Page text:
Couples looking for a Jewish wedding officiant are most likely looking for a rabbi. But ordained Cantors are just as capable of working with wedding couples and marrying them—plus, we sing! So what exactly the difference between a Rabbi and a Cantor?

What is a Rabbi?

The term “Rabbi” comes from the Hebrew word “rav” meaning “teacher.” Prior to the late 1700’s, the role of the Rabbi was to be teacher, leader, law interpreter, and almost a de facto governor of a Jewish community. Jewish law was, for all intents and purposes, the only law for the Jews. After the Emancipation and Enlightenment of the 1700’s, the role of religion as a law making body was being supplanted by secular civil law and modern democracies. The focus of world religions—Judaism included—became more “spiritual” in nature. Although orthodoxies of all kinds in every religion persist even today, civil laws prevail in countries like the United States of America, leaving strict adherents of Jewish law to express their needs for Jewish law through areas where civil law doesn’t hold sway: Marital officiation; circumcision; kosher laws… areas of Jewish life in which ritual holds weight for those who believe Jewish law is equal—or greater than—civil law.

For we moderns, Jewish rites and rituals can enrich our lives, but do not have to govern them. Thus, the role of the Rabbi is not the judge and arbiter of Jewish life, or even life in general. Rather, the Rabbi remains teacher, but has also become spiritual guide. The Rabbi is fluent in all aspects of Jewish lifecycle, Jewish law, culture, heritage… but the Rabbi was never intended to be a Jewish surrogate. The Rabbi is supposed to inspire a community to engage in Jewish text, experiment in Jewish ritual, and find meaning through a Jewish path.

What is a Cantor?

It used to be that there was a very large distinction between the two roles. The Cantor—in Hebrew “Khazzan,” from the word “Khazon” meaning “Vision” (for the Cantor was to inspire a community with vision)—was considered a “Sweet Singer of Israel.” It was his job (as there weren’t female cantors due to Orthodox Jewish law’s prohibition about hearing a woman’s voice!) to lead a community in worship. The Shulkhan Arukh (A summary text of Jewish law) insists that one who leads a congregation in prayer should be without sin, have a good reputation, have a pleasant voice, and be versed in Jewish text. Beginning in the 1700’s, the role of the Cantor started to become more formalized and required more musical skills. But up until the second half of the 20th century, Cantors were mostly relegated to leading prayer and being a music director of sorts.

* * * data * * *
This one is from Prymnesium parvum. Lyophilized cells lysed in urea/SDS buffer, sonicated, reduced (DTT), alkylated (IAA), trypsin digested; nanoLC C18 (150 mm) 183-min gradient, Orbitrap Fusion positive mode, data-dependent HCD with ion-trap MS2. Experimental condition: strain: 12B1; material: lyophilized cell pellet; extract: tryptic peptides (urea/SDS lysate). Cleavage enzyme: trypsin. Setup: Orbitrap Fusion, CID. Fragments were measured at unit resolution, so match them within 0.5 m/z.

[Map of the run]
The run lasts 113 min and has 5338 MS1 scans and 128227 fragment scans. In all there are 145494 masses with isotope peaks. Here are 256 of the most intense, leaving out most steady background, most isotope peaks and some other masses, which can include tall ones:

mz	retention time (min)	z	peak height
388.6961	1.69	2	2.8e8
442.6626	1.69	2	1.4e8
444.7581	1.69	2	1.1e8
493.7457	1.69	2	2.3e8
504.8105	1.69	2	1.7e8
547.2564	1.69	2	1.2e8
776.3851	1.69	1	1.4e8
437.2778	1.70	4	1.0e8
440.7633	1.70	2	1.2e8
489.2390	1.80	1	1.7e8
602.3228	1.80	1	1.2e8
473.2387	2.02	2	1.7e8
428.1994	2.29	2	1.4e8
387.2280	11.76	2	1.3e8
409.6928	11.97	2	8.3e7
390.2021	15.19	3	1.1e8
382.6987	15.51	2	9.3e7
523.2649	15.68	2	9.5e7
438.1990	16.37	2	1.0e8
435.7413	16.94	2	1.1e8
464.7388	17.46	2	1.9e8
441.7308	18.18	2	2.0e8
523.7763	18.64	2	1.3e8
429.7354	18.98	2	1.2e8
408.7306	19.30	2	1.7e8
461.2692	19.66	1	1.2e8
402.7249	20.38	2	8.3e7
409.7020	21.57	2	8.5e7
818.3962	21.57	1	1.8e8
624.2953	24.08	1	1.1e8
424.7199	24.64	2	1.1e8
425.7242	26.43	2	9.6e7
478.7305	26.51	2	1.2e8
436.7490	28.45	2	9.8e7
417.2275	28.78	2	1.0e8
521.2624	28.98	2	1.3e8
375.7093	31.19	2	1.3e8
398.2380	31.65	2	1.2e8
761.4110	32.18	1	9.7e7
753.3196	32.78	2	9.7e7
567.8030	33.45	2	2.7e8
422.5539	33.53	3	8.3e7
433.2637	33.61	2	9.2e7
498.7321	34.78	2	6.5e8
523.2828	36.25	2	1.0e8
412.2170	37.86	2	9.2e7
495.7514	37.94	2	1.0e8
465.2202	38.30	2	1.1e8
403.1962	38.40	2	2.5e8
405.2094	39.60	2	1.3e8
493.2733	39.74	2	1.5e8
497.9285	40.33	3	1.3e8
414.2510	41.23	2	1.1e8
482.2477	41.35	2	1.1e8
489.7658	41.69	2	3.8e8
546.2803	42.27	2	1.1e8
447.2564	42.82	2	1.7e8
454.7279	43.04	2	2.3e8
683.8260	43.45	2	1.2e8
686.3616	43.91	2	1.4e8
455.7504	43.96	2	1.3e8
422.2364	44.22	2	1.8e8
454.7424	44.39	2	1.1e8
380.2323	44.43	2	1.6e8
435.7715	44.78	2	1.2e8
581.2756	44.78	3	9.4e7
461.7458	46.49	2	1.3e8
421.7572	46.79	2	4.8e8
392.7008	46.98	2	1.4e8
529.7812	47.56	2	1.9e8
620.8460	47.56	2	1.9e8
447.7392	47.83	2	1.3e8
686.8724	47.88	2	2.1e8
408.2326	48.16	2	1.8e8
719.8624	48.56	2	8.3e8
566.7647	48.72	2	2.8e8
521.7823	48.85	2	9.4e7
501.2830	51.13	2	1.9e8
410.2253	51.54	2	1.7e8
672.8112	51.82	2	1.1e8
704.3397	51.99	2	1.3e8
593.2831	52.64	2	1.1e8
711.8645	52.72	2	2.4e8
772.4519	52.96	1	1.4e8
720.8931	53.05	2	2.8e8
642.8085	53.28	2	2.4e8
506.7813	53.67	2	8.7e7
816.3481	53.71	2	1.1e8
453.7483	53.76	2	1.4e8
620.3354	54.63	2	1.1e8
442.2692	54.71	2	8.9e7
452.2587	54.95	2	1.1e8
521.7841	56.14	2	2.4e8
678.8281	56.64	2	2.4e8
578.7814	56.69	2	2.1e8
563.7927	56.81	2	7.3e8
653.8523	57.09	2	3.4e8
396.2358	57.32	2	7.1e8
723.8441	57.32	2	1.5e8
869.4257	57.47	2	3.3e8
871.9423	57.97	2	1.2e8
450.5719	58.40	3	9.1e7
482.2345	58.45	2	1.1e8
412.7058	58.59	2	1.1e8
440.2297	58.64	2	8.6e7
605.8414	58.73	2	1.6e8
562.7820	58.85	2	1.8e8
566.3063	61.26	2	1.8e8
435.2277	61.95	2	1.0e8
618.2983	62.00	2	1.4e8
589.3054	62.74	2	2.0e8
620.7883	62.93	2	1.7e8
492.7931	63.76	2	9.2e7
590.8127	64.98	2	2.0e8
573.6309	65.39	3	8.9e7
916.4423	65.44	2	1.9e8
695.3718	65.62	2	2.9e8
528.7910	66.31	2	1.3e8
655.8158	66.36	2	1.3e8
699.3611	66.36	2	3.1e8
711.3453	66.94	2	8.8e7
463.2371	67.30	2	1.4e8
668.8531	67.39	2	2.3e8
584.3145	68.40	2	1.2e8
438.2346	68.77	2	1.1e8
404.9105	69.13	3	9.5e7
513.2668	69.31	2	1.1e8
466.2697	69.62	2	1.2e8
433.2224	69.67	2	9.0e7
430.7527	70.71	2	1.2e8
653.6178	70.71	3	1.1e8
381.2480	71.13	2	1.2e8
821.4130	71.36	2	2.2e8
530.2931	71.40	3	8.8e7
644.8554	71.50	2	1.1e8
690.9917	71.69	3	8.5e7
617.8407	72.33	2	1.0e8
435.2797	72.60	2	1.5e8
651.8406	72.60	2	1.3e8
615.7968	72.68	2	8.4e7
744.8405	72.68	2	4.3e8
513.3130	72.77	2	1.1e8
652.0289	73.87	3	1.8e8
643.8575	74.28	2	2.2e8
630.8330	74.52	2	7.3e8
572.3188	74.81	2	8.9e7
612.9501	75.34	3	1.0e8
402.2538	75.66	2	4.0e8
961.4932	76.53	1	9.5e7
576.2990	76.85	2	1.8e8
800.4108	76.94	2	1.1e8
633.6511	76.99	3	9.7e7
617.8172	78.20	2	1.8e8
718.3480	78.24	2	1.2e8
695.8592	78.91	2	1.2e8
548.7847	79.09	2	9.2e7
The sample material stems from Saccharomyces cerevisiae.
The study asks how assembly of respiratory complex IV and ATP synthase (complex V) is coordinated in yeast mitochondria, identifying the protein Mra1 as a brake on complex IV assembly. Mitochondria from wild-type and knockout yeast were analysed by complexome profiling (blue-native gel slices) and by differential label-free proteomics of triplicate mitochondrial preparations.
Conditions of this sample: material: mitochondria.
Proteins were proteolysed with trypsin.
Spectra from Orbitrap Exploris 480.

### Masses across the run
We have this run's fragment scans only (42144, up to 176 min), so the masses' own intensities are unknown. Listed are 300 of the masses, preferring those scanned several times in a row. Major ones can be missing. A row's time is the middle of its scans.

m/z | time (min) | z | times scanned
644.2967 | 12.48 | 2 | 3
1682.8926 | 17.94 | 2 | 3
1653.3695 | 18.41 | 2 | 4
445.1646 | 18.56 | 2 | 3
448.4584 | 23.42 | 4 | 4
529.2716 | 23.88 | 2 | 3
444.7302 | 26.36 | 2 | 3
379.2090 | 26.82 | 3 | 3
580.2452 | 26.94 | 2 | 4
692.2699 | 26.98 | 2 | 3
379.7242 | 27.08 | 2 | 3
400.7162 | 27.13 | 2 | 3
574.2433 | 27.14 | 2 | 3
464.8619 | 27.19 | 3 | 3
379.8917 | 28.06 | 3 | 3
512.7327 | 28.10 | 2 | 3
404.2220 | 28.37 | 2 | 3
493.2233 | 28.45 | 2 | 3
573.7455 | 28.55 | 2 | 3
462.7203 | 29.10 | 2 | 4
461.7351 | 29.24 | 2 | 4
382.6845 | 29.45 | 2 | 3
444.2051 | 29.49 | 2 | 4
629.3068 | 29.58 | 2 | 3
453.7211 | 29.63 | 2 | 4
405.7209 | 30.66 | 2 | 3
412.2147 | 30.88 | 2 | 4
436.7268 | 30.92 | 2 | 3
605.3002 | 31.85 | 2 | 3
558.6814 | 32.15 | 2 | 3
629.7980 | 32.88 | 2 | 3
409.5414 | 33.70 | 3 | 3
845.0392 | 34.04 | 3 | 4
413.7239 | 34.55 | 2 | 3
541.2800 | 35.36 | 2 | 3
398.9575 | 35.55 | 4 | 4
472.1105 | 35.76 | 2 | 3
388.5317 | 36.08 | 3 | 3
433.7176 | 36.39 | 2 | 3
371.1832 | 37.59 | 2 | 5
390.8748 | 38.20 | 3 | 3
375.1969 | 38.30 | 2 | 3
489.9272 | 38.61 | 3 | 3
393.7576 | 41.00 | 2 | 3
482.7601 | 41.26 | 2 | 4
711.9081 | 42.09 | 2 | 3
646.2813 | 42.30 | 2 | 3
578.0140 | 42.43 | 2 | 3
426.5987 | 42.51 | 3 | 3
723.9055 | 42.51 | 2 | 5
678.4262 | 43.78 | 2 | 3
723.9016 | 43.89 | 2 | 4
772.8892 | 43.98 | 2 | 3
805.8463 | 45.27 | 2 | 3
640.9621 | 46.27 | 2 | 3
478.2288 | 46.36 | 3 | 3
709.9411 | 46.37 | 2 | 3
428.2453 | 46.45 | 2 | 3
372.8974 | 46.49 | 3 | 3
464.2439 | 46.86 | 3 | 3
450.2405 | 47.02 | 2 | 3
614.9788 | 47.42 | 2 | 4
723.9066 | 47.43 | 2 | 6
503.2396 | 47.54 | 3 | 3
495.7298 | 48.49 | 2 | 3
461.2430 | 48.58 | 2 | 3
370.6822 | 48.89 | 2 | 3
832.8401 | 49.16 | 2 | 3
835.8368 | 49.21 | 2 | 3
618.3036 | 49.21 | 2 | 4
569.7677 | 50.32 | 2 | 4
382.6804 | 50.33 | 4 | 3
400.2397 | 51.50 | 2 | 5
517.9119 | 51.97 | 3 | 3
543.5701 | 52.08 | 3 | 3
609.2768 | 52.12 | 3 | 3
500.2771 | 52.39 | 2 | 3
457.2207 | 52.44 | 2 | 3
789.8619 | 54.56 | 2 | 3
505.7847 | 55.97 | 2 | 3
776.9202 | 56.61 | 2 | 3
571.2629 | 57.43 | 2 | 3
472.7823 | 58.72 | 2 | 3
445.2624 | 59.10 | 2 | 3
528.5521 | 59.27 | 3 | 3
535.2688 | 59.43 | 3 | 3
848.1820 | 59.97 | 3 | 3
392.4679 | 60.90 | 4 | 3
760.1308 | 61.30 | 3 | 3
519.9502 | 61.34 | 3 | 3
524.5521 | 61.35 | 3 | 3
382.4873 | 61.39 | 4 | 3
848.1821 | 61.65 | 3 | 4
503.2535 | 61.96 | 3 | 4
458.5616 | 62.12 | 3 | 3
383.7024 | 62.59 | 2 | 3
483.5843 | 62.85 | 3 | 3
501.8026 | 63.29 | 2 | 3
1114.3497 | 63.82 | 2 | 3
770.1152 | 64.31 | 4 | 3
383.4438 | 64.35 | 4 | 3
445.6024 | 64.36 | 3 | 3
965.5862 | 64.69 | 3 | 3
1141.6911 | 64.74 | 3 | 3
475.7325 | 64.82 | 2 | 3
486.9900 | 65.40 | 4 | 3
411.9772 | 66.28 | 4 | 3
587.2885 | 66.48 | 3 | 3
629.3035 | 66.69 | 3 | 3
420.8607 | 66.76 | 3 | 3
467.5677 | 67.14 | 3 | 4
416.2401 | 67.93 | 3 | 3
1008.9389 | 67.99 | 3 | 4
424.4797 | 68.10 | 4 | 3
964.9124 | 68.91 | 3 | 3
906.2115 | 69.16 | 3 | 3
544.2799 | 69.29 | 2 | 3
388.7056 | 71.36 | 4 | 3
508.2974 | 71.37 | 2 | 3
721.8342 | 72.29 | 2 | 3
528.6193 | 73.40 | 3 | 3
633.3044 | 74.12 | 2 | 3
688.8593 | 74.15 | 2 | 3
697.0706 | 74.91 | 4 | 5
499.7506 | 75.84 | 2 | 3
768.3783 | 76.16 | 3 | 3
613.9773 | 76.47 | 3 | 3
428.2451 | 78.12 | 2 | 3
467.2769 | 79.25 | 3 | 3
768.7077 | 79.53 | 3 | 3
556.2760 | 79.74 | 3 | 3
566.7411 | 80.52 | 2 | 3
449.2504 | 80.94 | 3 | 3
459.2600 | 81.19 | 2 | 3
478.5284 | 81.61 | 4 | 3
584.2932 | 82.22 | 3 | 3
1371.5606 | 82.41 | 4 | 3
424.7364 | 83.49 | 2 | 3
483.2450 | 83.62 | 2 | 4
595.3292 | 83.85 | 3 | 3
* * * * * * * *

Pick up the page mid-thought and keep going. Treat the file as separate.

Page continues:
But beginning with the more modern Jewish movements, the needs of the Jewish community demanded the role of the modern Cantor to change and grow. Today, a Cantor is a very different career—one that now typically requires a master’s degree in order to serve modern Reform and Conservative congregations. They are still relied upon to lead a community in prayer, but are now trained alongside Rabbis in subjects of Jewish law, texts, education, spirituality… In fact, at both the Hebrew Union College (Reform) and the Jewish Theological Seminary (Conservative), the training ground for a majority of today’s Cantors and Rabbis, the curricula for both roles have a gross amount of overlap, with Cantors deviating by studying much more liturgy and music and Rabbis studying much more Talmud and texts.

What’s the same?

Functionally, it is very difficult to argue that the ability of an ordained Cantor and that of an ordained Rabbi is radically different. Today’s trained Cantors officiate at all lifecycle events: weddings, funerals, bar/bat mitzvah ceremonies, baby namings… Cantors teach, preach, counsel, advise… And were it not for the term differentiation, one would be hard pressed to find anything a Rabbi could do that a Cantor could not.

So why the difference?

For one, even though we live in a modern world, Judaism does evoke the past and tradition weighs heavily in Jewish communities. Jews typically think about their childhood and the role that their Rabbis played in their lives. Rabbis today continue to hold the greater leadership roles in synagogues (although there are a smattering of Cantors who serve as sole spiritual leader of Jewish communities). Cantors have much greater responsibilities in modern synagogues than they ever had before, but continue to be subordinate to Rabbis with whom they work. In a few situations, the Rabbi and the Cantor serve truly side-by-side in their congregations, both having close to equal responsibilities and roles. But by and large, the role of the Cantor is seen as less than a Rabbi, despite having the training and ability to act otherwise—and including musical and vocal training to boot.

What does all this have to do with my wedding?

That all depends on what you are looking for in an officiant. If you’re looking for someone conversant and experienced in working with couples, counseling them, crafting the rites and rituals of your future ceremony with skill… both a Cantor or a Rabbi should be able to do so, especially if they are ordained by a reputable seminary. If you are beholden to tradition, you still can’t go wrong by engaging a Cantor for your wedding—for decades, even in “traditional” circles, Cantors have officiated at weddings. Sometimes, it just comes down to what a family feels most comfortable with, and that’s totally understandable. What’s most important is that the fit is right for you. The title of the person is much less important than what they are able to bring to your special day.

You can also learn more about selecting an officiant from my blog post about deciding on the right one for you.